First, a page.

Misadventures in Marketing, Part 2

Misadventures in Marketing, Part 2

It’s been a bit more than a week (cough, cough, two months) but here are some more results from my author marketing survey. A quick recap – the survey grew out of my own misadventures as a newly published author. I thought I might have learned some things about what to do and what not to do, but I also thought I’d call on the wisdom of the collective author brain. This next part of the survey focuses on what many have expressed concern about – the way marketing impacts on the capacity to write.

How much time do you spend marketing? (By author type)

The labels here represent a slider where authors positioned a tab between 1-100.

  • Mostly writing = 75% or more of their time spent on writing
  • Some writing = 50-74% of time spent on writing
  • Some marketing = 26-49% of the time writing
  • Mostly marketing = 25% of the time or less spent on writing.

Note, the 100% on the chart represents respondents, not time!

The average time spent writing was 45% – that is, across all respondents, the average time spent marketing was 55%.

How much time do you spend marketing? (By publisher type)

All up, according to chart 1 emerging writers get more time to write (red and blue bars) than anyone else. Mid-list authors get the least, so they appear to be the ones most likely to get caught up in marketing misadventures.

Chart 2 shows that there’s not a lot of difference for those who self-publish or are with a small press. Both spend between 50-60% of their time marketing. For those with an international publisher the picture is quite different. Sixty percent say they get to spend most of their time writing.

The push for social media

The biggest development for new authors in the last ten years, from what I can see, is the push for them to have a social media profile, and to be actively promoting their books and their ‘author brand’. This is a big shift from the days of big publishing companies doing the marketing work for you. I frequently hear that this requirement applies to ALL authors too, not just those who self-publish or are with a small press. Even the big publishers expect authors to do a lot of their own marketing.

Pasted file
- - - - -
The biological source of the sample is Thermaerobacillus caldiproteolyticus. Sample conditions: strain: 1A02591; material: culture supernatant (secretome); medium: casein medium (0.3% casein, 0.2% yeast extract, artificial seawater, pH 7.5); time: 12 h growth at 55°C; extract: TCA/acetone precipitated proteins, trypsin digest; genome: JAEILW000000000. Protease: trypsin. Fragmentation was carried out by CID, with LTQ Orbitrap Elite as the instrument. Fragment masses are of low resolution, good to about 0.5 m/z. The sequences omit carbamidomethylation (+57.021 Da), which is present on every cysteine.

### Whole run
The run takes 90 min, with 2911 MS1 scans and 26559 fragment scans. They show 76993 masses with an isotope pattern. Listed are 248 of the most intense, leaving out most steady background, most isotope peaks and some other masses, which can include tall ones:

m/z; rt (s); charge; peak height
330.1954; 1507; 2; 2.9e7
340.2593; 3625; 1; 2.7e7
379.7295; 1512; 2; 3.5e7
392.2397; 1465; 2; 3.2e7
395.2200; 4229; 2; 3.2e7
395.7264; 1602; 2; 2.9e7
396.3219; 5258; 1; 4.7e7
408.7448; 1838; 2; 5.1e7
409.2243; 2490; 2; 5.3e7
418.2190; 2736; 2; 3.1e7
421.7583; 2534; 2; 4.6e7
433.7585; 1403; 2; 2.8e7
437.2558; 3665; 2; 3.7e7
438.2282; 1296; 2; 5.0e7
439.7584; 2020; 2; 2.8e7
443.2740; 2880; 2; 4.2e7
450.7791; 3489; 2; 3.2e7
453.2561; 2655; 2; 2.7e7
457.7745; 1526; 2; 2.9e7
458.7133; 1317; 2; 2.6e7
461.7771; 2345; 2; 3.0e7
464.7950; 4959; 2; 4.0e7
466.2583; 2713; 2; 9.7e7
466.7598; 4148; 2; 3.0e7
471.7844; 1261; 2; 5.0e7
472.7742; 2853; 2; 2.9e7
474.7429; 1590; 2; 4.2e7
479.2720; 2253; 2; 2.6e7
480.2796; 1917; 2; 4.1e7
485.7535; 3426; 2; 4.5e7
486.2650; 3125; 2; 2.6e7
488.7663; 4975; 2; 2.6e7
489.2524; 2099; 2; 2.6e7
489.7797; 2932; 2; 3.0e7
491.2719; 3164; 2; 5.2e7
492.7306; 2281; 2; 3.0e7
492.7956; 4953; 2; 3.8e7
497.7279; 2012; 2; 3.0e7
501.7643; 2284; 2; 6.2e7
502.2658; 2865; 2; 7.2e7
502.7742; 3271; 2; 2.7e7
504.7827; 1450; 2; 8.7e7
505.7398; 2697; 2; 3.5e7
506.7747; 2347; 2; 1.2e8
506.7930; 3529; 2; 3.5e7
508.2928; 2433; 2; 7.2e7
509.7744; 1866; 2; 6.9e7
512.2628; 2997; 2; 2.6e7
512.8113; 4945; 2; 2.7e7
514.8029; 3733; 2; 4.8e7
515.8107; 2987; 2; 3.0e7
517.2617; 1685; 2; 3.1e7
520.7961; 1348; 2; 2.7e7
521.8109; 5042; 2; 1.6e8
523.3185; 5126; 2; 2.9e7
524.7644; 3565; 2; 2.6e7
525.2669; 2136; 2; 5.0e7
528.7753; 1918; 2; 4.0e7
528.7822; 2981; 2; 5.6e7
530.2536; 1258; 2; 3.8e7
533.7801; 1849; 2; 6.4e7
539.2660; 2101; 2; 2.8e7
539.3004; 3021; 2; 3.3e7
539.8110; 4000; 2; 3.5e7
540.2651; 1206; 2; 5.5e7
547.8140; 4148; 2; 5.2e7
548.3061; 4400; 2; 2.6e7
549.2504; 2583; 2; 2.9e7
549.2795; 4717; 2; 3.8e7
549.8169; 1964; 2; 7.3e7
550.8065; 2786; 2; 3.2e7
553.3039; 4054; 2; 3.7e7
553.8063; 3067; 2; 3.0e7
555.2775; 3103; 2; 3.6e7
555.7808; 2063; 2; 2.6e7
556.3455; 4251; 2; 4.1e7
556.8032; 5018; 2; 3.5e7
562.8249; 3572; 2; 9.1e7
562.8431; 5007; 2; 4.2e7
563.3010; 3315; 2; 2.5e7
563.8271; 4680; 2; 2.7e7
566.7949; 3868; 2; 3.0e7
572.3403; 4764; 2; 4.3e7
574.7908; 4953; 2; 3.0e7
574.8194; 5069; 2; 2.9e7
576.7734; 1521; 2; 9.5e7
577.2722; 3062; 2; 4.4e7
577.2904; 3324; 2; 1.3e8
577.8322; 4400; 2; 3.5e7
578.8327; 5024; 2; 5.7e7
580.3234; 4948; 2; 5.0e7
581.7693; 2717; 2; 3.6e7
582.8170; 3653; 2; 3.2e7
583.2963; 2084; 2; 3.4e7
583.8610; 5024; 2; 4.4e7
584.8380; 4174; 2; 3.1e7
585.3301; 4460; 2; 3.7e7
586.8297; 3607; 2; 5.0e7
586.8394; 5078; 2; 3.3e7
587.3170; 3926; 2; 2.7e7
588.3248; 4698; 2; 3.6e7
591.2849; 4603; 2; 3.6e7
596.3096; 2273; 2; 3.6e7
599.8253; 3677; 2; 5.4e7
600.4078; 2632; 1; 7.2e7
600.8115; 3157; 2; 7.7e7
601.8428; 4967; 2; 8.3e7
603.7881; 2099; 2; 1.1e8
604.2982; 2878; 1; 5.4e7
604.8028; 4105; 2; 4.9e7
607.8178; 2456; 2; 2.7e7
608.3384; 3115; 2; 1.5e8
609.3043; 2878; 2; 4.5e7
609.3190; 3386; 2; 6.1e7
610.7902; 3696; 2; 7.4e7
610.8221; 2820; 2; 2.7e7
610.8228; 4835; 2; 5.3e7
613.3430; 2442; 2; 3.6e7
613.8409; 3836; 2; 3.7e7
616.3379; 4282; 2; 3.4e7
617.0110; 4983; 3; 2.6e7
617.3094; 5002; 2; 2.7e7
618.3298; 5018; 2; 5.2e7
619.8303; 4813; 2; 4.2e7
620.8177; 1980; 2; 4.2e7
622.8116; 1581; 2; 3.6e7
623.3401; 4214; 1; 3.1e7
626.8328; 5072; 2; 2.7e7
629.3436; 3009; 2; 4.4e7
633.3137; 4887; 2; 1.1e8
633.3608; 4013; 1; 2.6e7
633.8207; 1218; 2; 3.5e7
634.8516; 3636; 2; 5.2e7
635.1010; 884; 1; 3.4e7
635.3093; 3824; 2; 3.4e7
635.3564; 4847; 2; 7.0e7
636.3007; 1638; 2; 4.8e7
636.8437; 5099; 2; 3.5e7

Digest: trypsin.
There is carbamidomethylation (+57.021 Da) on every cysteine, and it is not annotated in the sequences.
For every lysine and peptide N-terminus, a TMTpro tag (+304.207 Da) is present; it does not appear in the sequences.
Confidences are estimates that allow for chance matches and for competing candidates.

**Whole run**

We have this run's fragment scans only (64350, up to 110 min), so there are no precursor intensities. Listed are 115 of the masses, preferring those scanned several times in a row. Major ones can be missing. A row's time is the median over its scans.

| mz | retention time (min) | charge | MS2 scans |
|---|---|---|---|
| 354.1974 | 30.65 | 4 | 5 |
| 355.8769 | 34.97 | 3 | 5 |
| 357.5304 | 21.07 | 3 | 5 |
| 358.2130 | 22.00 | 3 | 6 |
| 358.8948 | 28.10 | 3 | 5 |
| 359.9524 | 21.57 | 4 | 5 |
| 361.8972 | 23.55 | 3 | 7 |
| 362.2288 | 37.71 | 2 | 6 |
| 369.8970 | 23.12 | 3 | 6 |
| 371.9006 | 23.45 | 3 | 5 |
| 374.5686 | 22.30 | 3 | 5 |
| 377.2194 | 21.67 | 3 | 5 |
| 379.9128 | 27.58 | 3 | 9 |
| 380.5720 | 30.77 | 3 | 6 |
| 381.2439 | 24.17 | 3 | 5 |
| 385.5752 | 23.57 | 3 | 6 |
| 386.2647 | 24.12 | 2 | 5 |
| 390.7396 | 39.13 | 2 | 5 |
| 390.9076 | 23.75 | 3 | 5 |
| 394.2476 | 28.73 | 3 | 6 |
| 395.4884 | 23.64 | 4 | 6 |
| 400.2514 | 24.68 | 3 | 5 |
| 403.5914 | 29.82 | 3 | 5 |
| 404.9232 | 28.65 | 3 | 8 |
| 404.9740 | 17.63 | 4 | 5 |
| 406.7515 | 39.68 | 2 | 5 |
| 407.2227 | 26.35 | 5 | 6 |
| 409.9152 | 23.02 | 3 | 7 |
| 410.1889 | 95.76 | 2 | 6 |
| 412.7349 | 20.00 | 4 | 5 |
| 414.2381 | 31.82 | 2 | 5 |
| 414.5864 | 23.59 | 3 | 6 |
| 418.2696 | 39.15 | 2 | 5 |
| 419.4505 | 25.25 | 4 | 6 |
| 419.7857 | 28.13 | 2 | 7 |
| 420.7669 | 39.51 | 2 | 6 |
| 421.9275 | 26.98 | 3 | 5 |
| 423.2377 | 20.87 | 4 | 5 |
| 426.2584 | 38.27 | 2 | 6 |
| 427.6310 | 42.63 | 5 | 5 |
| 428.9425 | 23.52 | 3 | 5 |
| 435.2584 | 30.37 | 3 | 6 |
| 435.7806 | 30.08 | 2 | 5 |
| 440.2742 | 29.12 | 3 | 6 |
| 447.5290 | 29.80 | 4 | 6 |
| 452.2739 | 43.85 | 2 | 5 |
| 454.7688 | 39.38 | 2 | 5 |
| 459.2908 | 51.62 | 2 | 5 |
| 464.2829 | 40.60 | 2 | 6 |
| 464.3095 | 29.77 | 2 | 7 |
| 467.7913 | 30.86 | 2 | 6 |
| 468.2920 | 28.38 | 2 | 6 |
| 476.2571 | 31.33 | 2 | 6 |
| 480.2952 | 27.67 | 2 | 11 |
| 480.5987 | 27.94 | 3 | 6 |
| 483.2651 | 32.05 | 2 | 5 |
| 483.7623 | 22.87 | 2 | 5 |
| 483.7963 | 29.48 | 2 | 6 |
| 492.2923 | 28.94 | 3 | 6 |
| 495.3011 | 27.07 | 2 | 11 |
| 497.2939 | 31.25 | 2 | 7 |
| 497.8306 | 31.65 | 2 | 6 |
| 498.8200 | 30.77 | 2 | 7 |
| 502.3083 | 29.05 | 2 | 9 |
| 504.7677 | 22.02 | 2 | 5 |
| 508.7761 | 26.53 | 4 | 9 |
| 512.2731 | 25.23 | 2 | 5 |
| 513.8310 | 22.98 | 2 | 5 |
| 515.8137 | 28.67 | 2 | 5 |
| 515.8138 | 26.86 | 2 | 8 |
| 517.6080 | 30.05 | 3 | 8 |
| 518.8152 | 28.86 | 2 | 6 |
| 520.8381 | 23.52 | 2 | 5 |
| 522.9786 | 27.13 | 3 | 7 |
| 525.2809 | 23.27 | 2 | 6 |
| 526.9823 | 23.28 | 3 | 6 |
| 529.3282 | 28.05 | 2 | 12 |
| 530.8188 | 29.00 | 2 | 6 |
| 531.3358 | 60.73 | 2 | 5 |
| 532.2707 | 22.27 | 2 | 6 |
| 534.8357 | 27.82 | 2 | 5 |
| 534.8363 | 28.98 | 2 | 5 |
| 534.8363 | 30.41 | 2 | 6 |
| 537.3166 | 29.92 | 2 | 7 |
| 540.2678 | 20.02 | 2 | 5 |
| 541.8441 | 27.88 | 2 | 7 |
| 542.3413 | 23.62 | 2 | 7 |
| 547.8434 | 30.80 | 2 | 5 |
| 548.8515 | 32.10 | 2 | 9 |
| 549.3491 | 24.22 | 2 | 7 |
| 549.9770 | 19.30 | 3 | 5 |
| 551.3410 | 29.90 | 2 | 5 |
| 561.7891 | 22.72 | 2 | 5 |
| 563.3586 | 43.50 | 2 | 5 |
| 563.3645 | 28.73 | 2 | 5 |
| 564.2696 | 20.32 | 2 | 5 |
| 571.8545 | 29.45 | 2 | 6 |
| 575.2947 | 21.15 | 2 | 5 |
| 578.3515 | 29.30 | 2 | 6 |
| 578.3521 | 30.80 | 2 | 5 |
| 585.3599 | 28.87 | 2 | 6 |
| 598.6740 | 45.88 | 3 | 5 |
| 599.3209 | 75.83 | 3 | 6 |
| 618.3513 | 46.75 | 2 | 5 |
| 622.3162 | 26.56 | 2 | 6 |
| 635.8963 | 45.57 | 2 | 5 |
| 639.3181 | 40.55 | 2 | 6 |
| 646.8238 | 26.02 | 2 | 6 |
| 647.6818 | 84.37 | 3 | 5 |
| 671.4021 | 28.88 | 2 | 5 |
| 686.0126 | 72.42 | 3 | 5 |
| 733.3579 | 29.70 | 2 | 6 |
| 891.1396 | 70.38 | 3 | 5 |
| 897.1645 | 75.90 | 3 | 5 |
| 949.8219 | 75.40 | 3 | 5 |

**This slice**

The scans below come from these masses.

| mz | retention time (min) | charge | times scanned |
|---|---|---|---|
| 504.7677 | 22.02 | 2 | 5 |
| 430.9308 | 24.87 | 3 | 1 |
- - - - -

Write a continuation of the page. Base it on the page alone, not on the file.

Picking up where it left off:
So marketing is increasingly outsourced to the author. There are some fundamental problems with this, such as that many authors are VERY unsuited to marketing (see my post on The Introvert Paradox). Also, the marketing profession itself recognises that only about 10% of marketing will be effective.

So what do authors think of this push? Personally, I hate it. As with many authors, I have a family and a life, as well as a job that pays the bill. Which means I barely get enough time to write my fiction. Add to that the expectation that you will do significant amounts of marketing, and something has to give. Usually the writing.

Anyway, the results are pretty clear – between a quarter and a third of authors hate marketing. Many do it because they have to and some feel fairly neutral about it. Very few enjoy it or love it. So authors are now in the position of having to do something they don’t enjoy, that takes away from their time to write. At the same time, they’re expected to churn out books faster and faster. The question (which I am not going to answer here) is what impact does this have on the lives of authors, and on the quality of the books published?

In my final post about misadventures in marketing, I will reveal which marketing approaches authors find most effective, and their tips and hints about marketing.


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